Last month, Mr. Barr appointed another outside prosecutor to review a case that Mr. Mueller brought against the president’s former national security adviser Michael T. Flynn for lying to the F.B.I. And in a second case that the Mueller team brought against Roger J. Stone Jr., Mr. Trump’s longtime friend, the attorney general overruled career prosecutors to seek a more lenient prison sentence, triggering a chain of events that the federal judge overseeing the case called “unprecedented.”

In those and other instances, Mr. Barr has never mentioned Mr. Mueller by name. But he has increasingly sided with the view of Mr. Trump and his allies that the special counsel’s inquiry was baseless. As Mr. Barr put it succinctly in a December interview with NBC News, “Our nation was turned on its head for three years, I think, based on a completely bogus narrative.”

He has implicitly criticized both John O. Brennan, the C.I.A. director under President Barack Obama, and James B. Comey, whom Mr. Trump fired as F.B.I. director in 2017, for actions related to the Russia inquiry. Noting that Mr. Brennan twice warned the Russian government not to interfere in the 2016 election, Mr. Barr said it was “inexplicable” no one warned the Trump campaign that the Russians had targeted it.

The likely explanation: the FBI does not tip off the subject of an investigation so that they continue to engage in their illegal activities, which allows the FBI to identify everyone involved. Investigations 101.

He also said Mr. Comey refused to take the necessary security clearance steps that would have enabled him to cooperate fully with Michael E. Horowitz, the department’s inspector general, in his review of aspects of the Russia investigation. But he noted that John H. Durham, the United States attorney for Connecticut who is separately investigating the origins of the Russia inquiry, has the power to compel testimony. “A decision has to be made about motivations,” he said.

The president’s allies are eager to draw Mr. Barr more publicly to their side. At an expected upcoming oversight hearing of the Senate Judiciary Committee, Senate Lindsey Graham, the Republican of South Carolina who chairs the panel, is likely to question Mr. Barr about whether he believes the Mueller inquiry was necessary or justified.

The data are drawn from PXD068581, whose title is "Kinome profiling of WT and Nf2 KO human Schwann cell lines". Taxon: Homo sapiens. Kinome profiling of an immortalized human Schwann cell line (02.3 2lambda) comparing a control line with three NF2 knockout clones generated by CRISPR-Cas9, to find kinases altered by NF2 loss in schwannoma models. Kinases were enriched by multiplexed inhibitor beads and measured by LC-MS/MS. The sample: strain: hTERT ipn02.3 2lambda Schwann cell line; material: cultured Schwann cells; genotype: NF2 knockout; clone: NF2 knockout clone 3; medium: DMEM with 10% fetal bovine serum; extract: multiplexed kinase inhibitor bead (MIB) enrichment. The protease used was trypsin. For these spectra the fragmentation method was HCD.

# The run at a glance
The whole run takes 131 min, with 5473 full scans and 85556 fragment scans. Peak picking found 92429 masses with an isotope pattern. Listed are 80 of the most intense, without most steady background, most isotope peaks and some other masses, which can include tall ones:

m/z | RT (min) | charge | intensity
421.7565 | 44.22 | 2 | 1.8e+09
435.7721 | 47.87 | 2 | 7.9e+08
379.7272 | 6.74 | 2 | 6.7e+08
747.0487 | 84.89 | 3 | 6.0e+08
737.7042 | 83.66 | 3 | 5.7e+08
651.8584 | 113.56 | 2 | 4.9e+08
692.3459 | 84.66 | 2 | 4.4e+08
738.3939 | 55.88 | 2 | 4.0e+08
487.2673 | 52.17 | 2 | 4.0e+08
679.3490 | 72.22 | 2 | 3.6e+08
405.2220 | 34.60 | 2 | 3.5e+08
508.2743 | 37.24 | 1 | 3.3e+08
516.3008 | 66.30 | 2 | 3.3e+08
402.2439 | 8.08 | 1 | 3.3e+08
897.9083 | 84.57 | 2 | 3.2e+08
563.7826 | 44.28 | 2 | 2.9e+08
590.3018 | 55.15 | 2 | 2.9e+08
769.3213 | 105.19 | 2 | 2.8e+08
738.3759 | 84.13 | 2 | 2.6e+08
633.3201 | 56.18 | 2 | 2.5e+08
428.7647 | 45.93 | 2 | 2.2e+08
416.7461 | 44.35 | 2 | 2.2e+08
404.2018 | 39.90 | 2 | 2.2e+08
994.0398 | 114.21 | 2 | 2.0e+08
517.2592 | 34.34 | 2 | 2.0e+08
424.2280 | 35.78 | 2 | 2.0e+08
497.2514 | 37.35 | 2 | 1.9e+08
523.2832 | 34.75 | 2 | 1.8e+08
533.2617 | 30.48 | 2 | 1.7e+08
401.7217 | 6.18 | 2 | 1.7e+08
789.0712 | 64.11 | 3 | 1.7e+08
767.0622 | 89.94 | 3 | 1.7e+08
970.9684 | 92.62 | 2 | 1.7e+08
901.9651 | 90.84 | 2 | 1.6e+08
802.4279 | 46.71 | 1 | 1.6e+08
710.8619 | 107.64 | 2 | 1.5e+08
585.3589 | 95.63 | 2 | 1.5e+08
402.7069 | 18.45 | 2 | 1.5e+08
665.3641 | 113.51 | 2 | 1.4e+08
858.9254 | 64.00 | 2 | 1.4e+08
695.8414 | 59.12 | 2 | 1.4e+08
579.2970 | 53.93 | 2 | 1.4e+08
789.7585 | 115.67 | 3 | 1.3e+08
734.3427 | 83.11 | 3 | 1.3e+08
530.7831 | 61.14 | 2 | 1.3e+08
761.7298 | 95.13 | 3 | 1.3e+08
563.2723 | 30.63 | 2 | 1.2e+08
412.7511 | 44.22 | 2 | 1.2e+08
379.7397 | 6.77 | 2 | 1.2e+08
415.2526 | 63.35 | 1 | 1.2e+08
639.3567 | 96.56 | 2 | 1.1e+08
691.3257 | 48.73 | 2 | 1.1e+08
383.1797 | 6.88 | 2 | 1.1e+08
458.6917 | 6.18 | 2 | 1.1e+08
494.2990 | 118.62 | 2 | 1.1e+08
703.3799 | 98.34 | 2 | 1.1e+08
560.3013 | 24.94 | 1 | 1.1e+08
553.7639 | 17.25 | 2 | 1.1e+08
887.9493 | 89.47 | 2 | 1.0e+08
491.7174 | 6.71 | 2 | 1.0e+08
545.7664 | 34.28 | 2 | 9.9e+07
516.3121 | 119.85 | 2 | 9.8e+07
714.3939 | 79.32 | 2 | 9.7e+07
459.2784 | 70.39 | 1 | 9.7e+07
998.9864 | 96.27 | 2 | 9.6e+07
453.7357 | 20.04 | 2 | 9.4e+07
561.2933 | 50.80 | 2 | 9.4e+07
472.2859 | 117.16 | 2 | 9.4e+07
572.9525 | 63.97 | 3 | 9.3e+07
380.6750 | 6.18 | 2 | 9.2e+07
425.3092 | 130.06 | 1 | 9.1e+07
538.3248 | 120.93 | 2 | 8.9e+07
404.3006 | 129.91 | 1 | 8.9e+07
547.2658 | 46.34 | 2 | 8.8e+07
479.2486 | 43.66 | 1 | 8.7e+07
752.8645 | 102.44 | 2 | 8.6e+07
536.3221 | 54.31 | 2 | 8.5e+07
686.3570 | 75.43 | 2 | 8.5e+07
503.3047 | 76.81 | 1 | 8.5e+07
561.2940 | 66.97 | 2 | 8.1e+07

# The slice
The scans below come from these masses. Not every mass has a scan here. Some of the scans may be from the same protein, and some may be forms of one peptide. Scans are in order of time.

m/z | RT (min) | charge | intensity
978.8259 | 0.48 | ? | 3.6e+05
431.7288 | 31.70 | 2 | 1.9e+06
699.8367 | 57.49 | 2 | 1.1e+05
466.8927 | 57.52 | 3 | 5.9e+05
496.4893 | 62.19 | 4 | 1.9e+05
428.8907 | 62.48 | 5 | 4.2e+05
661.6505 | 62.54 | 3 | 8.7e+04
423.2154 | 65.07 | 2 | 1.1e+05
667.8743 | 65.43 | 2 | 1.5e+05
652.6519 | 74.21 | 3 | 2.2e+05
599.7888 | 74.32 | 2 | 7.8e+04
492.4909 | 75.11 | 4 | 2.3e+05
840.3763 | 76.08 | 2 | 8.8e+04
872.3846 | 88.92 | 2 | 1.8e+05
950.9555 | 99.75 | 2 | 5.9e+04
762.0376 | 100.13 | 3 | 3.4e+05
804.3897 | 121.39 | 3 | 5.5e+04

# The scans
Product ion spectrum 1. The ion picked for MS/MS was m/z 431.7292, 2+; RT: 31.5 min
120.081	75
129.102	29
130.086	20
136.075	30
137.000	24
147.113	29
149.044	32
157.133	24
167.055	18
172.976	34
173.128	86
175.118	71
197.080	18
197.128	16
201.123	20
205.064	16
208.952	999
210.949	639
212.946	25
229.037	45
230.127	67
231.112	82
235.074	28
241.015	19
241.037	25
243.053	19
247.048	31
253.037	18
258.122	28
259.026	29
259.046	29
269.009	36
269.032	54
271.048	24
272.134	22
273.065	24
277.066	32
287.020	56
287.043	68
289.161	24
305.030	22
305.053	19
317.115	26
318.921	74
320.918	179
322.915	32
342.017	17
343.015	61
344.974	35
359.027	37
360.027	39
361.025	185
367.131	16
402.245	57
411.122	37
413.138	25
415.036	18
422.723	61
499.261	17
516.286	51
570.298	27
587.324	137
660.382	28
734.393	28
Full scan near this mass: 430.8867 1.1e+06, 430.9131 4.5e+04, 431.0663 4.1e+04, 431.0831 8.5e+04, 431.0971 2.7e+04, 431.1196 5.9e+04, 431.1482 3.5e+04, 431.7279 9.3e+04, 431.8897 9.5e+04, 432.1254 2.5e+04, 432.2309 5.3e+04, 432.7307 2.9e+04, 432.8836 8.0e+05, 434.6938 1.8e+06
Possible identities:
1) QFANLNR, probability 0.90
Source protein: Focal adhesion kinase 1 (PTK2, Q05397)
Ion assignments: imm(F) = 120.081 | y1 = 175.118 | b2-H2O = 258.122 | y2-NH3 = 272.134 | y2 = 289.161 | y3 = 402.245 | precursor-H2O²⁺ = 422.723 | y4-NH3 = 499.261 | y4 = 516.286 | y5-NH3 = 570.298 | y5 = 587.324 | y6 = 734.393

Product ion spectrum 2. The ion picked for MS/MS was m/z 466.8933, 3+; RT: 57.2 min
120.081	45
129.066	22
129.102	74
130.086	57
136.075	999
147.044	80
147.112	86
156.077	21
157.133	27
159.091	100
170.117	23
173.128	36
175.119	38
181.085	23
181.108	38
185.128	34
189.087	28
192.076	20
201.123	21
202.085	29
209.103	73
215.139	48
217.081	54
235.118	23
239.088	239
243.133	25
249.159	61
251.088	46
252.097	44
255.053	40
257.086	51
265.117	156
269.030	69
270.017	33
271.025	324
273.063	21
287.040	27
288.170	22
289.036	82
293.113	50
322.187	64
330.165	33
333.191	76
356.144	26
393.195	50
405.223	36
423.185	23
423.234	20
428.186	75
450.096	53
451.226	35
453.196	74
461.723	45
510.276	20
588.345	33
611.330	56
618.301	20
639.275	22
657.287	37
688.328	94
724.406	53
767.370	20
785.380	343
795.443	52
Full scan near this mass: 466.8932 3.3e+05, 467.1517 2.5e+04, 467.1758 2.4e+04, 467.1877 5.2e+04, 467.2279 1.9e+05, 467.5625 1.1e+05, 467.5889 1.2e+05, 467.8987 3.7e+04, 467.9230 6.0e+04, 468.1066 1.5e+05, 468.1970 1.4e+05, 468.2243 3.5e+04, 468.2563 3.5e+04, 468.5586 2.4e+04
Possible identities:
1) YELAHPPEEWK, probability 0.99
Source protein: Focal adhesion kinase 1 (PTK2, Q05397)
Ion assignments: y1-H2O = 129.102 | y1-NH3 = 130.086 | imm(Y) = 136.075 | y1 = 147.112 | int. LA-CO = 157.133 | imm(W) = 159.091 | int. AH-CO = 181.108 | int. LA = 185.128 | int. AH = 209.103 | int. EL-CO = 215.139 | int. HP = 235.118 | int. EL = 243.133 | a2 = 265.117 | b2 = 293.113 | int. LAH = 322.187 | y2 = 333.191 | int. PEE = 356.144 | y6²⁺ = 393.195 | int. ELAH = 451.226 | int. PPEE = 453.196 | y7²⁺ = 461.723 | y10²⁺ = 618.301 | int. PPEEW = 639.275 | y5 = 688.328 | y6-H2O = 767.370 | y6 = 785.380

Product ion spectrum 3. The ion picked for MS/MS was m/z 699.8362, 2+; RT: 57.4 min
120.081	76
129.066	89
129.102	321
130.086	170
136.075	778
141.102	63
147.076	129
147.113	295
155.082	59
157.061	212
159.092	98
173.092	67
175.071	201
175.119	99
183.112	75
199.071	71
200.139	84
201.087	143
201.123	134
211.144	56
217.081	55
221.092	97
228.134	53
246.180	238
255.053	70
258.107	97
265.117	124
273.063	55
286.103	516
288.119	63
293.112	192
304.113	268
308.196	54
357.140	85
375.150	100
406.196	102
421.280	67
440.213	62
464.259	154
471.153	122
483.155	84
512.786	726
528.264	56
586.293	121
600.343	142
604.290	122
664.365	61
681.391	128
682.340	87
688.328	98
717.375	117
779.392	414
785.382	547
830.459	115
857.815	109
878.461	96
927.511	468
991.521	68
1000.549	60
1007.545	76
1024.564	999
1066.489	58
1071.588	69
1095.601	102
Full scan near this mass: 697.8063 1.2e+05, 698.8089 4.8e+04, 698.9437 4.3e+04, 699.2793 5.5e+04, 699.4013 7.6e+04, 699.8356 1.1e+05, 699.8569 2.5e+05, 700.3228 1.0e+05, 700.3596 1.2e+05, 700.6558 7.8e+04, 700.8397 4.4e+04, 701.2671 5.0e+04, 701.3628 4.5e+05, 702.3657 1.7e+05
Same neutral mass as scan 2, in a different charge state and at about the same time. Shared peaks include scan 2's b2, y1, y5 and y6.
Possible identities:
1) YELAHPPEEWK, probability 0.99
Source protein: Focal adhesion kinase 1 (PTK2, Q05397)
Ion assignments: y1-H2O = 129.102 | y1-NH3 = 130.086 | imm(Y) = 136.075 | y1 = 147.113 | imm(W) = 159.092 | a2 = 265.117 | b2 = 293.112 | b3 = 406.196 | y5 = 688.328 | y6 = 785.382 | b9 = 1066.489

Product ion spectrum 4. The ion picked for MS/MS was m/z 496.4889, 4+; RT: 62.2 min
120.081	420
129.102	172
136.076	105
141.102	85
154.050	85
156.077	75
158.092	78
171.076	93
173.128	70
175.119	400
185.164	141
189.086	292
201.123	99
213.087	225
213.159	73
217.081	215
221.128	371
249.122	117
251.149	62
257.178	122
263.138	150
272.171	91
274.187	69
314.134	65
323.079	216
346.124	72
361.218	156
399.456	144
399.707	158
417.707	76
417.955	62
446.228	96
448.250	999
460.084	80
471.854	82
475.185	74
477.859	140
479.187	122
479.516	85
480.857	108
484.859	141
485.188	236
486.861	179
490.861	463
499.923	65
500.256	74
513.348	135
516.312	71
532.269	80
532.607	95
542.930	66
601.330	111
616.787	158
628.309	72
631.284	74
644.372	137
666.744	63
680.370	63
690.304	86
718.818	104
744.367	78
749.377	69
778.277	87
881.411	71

Representative Devin Nunes, Republican of California and another staunch defender of the president, has promised to ask the Justice Department to open a criminal inquiry into whether the special counsel’s office mishandled the prosecution of George Papadopoulos, a former Trump campaign adviser who pleaded guilty to lying to the F.B.I.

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Outside prosecutors have now been assigned to review the Flynn prosecution, along with other politically sensitive national security cases — a level of second-guessing that has disturbed federal prosecutors in the Washington office and elsewhere.

[T]he sentencing of Roger Stone, a former campaign adviser to Mr. Trump, turned into a debacle for the department. Mr. Barr overruled the sentencing recommendation of four career prosecutors after Mr. Trump wrote on Twitter that Mr. Stone was being treated too harshly.

The prosecutors withdrew from the case in protest. Faced with a backlash in his department, Mr. Barr asked the president on national television to quit commenting on the department’s criminal cases, and associates suggested he was on the verge of resigning. But when Mr. Trump ignored him, Mr. Barr stayed put.

While Mr. Barr insisted he made his decision about Mr. Stone’s proper punishment based on the merits of the case, sentencing data show the move was extraordinary.